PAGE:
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Commonwealth Games: Badminton couple Hee and Tan a smash hit on and off court

The Straits Times profiles some of the 67 athletes representing Singapore in nine sports at the upcoming Commonwealth Games in Birmingham, England.

Like his trademark returns as one half of Singapore badminton's golden couple, Terry Hee has a sharp response to what advice he would give to other sporting couples who want to compete together.

"Don't (do it)," the 26-year-old deadpans, before he and his wife and mixed doubles partner Jessica Tan burst into laughter.

Tan, 28, adds: "Competing together shouldn't come at the expense of the relationship."

The duo know what they are talking about, for theirs is an uncommon union that has withstood the test of time on and off the court.

The pair first met when Hee enrolled in the Singapore Sports School on a scholarship at 13. Tan was 15 and it was not until a year later that sparks flew. Two rejections and three years later, they officially got together.

"We were playing singles matches against each other, and he always cheats my points," says Tan, whose older sisters Wei Wun and Wei Qi also used to be part of the national set-up.

Hee retorts: "That is what she likes to believe. I usually win 21-10, so I can even give her five points and still win."

Hee half-jokes that he liked the challenge of wooing an older girl, while Tan was eventually convinced he was serious after two years of courtship.

Off the court, as both made the transition from puppy love to an official item, and from singles to doubles on it, the national selectors were initially apprehensive about making them a mixed doubles duo.

But with Hee's former partner Fu Mingtian retiring in 2014 and Tan not making much headway in various pairings, the couple partnered for the first time at the 2014 Singapore International and went all the way to win their first international title.

Eight years on, neither the affectionate knee slaps nor the heated arguments have ceased.

Hee says: "In 2014, there was the novelty of playing together for the first time and no pressure like there is now. It can be difficult competing as a couple because there are things you cannot say because you don't want to hurt the other person's feelings.

"And sometimes, it is just that when someone close to you criticises you or gives you a suggestion, it is harder to accept than when a third party tells you."

Tan, the thoughtful perfectionist, has a feathered comeback. "I still feel it is rare and special that we can travel and compete together as one entity, and our understanding is there," she says. "He just needs one look and he knows if I'm confident or nervous and does his best to complement and motivate me.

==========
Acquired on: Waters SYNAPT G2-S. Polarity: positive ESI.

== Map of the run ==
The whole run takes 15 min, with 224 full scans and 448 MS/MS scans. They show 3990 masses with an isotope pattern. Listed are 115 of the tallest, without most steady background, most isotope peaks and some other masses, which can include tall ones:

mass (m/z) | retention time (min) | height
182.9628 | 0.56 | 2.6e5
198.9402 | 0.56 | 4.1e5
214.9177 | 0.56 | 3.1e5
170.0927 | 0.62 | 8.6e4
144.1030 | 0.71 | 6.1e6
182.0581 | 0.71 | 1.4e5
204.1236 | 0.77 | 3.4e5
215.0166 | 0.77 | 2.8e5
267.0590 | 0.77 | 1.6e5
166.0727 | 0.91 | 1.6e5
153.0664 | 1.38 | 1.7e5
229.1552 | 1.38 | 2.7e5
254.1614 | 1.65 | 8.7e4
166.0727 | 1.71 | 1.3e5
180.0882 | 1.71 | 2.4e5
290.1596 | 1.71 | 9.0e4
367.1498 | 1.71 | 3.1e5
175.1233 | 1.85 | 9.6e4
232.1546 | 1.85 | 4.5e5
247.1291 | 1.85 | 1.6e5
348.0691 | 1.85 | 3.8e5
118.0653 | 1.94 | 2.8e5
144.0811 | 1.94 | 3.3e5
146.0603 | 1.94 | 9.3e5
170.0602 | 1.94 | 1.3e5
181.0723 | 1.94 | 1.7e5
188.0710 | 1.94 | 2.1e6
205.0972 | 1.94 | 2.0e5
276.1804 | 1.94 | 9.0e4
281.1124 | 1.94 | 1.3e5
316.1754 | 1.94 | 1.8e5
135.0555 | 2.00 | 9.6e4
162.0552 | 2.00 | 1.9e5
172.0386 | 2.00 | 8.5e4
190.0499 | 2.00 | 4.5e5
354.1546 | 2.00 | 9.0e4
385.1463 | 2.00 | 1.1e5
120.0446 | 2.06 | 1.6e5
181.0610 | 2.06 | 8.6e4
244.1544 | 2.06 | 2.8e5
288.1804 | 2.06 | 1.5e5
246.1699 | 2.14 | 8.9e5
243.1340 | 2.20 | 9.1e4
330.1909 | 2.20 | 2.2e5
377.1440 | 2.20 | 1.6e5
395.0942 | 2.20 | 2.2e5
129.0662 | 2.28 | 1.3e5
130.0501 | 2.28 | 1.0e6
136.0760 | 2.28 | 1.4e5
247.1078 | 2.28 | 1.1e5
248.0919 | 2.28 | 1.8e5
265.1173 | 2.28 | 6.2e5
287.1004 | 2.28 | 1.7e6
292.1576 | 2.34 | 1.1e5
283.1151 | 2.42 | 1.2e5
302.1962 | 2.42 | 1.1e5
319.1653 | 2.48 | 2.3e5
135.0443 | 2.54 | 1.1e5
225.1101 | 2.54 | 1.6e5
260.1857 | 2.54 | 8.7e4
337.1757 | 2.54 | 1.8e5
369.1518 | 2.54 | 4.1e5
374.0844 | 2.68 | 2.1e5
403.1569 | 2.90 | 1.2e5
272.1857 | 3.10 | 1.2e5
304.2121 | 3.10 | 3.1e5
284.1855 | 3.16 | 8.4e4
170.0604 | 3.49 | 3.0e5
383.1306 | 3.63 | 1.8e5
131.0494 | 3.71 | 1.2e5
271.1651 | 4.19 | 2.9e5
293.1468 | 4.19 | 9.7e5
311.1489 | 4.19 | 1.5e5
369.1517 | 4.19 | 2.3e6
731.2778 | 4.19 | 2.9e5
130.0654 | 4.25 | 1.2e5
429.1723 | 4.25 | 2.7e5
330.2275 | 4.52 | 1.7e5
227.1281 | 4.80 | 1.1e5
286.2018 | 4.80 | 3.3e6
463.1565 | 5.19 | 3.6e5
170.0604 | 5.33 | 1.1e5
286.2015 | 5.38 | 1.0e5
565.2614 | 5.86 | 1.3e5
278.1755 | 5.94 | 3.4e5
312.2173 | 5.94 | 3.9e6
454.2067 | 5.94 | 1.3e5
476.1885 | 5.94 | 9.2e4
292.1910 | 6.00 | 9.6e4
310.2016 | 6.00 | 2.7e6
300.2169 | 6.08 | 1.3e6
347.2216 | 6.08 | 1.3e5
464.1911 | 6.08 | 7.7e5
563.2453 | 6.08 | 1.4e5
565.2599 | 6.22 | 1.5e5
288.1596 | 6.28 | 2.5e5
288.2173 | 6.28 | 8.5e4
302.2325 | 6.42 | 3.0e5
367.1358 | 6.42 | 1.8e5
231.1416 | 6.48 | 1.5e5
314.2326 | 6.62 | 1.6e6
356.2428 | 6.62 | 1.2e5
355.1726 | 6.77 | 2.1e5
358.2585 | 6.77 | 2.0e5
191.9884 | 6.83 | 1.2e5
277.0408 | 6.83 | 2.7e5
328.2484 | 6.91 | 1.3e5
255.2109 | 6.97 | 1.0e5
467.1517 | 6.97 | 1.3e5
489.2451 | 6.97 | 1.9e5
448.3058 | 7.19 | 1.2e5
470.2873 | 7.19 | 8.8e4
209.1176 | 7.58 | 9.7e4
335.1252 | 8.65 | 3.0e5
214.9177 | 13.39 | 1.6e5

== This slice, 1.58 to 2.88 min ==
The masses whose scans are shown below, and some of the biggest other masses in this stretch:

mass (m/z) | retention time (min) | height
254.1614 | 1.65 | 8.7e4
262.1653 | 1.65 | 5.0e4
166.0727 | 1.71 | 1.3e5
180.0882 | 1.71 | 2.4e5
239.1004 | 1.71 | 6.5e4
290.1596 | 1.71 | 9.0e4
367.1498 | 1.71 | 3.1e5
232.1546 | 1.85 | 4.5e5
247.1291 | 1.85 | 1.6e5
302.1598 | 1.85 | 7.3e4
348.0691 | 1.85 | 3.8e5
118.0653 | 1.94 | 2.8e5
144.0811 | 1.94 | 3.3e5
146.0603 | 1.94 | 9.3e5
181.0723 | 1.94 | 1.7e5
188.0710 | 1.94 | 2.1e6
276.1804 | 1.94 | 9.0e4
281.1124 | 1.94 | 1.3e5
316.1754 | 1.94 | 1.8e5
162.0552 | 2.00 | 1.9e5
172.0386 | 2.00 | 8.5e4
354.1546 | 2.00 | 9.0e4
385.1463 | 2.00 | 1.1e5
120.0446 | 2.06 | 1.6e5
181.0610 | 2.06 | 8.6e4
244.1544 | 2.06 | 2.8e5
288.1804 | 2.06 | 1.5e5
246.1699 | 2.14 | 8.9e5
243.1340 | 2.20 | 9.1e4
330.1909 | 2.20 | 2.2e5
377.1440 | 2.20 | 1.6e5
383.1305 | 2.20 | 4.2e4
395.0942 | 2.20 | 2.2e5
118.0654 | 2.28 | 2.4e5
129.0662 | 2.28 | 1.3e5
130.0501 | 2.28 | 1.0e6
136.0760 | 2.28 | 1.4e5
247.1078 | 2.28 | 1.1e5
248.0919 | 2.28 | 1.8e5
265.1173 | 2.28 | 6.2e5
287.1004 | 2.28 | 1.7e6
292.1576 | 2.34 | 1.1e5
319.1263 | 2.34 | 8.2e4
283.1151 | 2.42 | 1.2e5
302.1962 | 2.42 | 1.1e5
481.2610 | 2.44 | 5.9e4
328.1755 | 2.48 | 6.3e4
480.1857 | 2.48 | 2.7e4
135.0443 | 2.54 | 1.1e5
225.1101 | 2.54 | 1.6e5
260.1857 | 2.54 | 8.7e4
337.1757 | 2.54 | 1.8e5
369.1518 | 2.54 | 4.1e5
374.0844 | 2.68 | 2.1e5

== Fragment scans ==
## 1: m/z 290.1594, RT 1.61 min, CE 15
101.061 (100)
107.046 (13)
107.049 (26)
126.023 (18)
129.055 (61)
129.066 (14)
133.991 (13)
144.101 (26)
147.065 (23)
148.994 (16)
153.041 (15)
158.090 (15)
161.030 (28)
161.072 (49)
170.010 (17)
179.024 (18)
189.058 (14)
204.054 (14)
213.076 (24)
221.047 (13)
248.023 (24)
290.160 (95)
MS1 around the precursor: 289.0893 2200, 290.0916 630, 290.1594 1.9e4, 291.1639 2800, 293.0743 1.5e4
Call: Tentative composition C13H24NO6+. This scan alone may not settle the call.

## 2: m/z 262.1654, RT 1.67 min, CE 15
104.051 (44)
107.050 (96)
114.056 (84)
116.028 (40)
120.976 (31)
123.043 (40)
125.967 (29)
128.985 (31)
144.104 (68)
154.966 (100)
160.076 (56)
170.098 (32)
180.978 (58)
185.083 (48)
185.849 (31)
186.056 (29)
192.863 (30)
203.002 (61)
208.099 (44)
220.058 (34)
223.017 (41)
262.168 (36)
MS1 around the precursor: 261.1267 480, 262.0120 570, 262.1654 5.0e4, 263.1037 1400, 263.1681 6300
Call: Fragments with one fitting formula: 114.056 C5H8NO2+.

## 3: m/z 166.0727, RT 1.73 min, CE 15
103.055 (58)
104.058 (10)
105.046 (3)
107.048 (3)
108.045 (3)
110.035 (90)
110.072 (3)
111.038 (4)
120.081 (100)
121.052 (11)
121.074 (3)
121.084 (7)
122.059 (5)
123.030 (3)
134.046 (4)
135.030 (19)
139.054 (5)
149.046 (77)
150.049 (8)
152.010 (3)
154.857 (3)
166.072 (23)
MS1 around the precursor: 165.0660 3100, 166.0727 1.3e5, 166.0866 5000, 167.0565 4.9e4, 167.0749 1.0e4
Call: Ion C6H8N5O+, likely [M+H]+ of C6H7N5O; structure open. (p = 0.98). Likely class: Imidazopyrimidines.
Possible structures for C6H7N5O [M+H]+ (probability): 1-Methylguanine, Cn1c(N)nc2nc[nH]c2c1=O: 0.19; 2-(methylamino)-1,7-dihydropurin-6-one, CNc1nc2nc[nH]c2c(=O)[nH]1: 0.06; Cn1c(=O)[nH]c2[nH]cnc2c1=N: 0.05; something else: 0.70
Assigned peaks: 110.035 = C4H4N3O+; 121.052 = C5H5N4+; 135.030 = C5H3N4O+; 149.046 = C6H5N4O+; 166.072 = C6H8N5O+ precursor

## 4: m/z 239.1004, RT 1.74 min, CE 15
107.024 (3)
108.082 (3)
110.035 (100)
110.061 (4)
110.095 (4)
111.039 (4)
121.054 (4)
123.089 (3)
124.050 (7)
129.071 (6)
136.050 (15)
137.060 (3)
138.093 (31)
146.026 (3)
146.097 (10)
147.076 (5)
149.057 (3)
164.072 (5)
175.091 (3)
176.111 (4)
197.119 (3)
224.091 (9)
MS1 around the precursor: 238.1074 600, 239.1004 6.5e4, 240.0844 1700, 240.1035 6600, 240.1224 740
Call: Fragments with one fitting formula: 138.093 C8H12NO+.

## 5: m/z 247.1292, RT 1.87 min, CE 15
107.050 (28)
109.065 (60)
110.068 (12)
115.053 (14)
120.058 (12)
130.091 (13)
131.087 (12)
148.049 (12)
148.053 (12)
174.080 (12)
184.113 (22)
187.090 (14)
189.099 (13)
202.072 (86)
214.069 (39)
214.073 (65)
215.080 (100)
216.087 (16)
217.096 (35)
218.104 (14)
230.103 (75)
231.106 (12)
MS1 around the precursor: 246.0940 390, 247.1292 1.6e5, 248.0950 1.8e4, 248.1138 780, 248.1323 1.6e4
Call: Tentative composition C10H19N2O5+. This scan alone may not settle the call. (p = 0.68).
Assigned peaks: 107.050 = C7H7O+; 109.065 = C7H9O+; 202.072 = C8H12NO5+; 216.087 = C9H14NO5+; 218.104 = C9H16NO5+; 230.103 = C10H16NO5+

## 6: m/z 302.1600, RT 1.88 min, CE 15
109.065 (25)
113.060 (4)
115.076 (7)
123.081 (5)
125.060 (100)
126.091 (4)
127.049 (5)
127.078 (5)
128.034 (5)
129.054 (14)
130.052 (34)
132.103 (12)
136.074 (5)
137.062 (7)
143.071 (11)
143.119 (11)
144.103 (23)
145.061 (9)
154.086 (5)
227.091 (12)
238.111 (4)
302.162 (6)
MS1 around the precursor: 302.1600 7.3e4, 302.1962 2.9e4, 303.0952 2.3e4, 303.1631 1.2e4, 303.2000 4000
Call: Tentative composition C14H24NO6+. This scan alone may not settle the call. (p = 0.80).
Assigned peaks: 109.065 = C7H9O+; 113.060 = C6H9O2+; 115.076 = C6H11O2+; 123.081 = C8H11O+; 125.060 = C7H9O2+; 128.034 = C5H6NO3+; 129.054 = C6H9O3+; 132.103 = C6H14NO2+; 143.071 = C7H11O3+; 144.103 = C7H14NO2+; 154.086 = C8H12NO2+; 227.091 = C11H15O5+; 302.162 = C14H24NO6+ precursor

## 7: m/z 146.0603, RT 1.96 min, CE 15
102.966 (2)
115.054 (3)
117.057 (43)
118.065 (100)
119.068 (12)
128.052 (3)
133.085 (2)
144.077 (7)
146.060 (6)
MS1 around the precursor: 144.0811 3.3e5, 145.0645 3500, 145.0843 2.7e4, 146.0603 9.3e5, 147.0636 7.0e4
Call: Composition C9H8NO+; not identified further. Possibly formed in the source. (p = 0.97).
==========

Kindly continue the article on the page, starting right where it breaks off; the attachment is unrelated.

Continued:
"Yes, there are too many times when we argue not just on the court but take it back home. But we try to talk it out on the day itself and move on because ultimately, we recognise we have a common goal, which is to win together."

    Their potential is evident in how they rose to world No. 15 in 2017. But Hee's National Service commitments and Tan's shoulder and knee surgeries put their partnership on hold as their rankings slipped to 808th.

    But just three weeks after they got married last October, they won the lower-tier Czech Open, before picking up their biggest title - the Badminton World Federation World Tour Super 500 India Open - in January and the Super 100 Orleans Masters in April for their seventh title as a pair.

    At the first round of the Super 1000 Indonesia Open in June, they held three match points against China's Olympic champions Wang Yilyu and Huang Dongping before losing 13-21, 21-19, 26-24.

    Hee, who claims he is the boss on the court but lets Tan run their household, says: "I really admire how my wife has not just come back from her injuries, but become even stronger than before and we are winning bigger tournaments.

    "I feel it's the hunger we have that comes from being out of the game. It is quite hard for an athlete to keep training and not compete, so when we get the chance to compete again, we are very hungry."

    Tan adds: "When the disruption stopped, we were really on fire, and wanted to prove a point. There are many who say that we may not have a long pathway at our age. We accept all the scepticism and criticism, and turn it into something positive... we hope to prove them wrong many more times."

    Their short-term goal is to win a medal at the July 28-Aug 8 Commonwealth Games in Birmingham and in the future they want to crack the top 10 and qualify for the Paris 2024 Olympics.

    For now, Tan wants to enjoy her second Commonwealth Games outing with her teammates. The team is close knit but her relationship with her mixed doubles and life partner is dearer, because "there is no one else than Terry I would rather do this with".

    To which the mischievous Hee replies: "Because you know I'm the best."

    Team Singapore's shuttlers at the Commonwealth Games:

    • Loh Kean Yew (men's singles, mixed team)
    • Jason Teh (men's singles, mixed team)
    • Yeo Jia Min (women's singles, mixed team)
    • Jaslyn Hooi (women's singles, mixed team)
    • Terry Hee (men's doubles, mixed doubles, mixed team)
    • Loh Kean Hean (men's doubles, mixed team)
    • Jin Yujia (women's doubles, mixed doubles mixed team)
    • Crystal Wong (women's doubles, mixed team)
    • Andy Kwek (mixed doubles, mixed team)
    • Jessica Tan (mixed doubles, mixed team)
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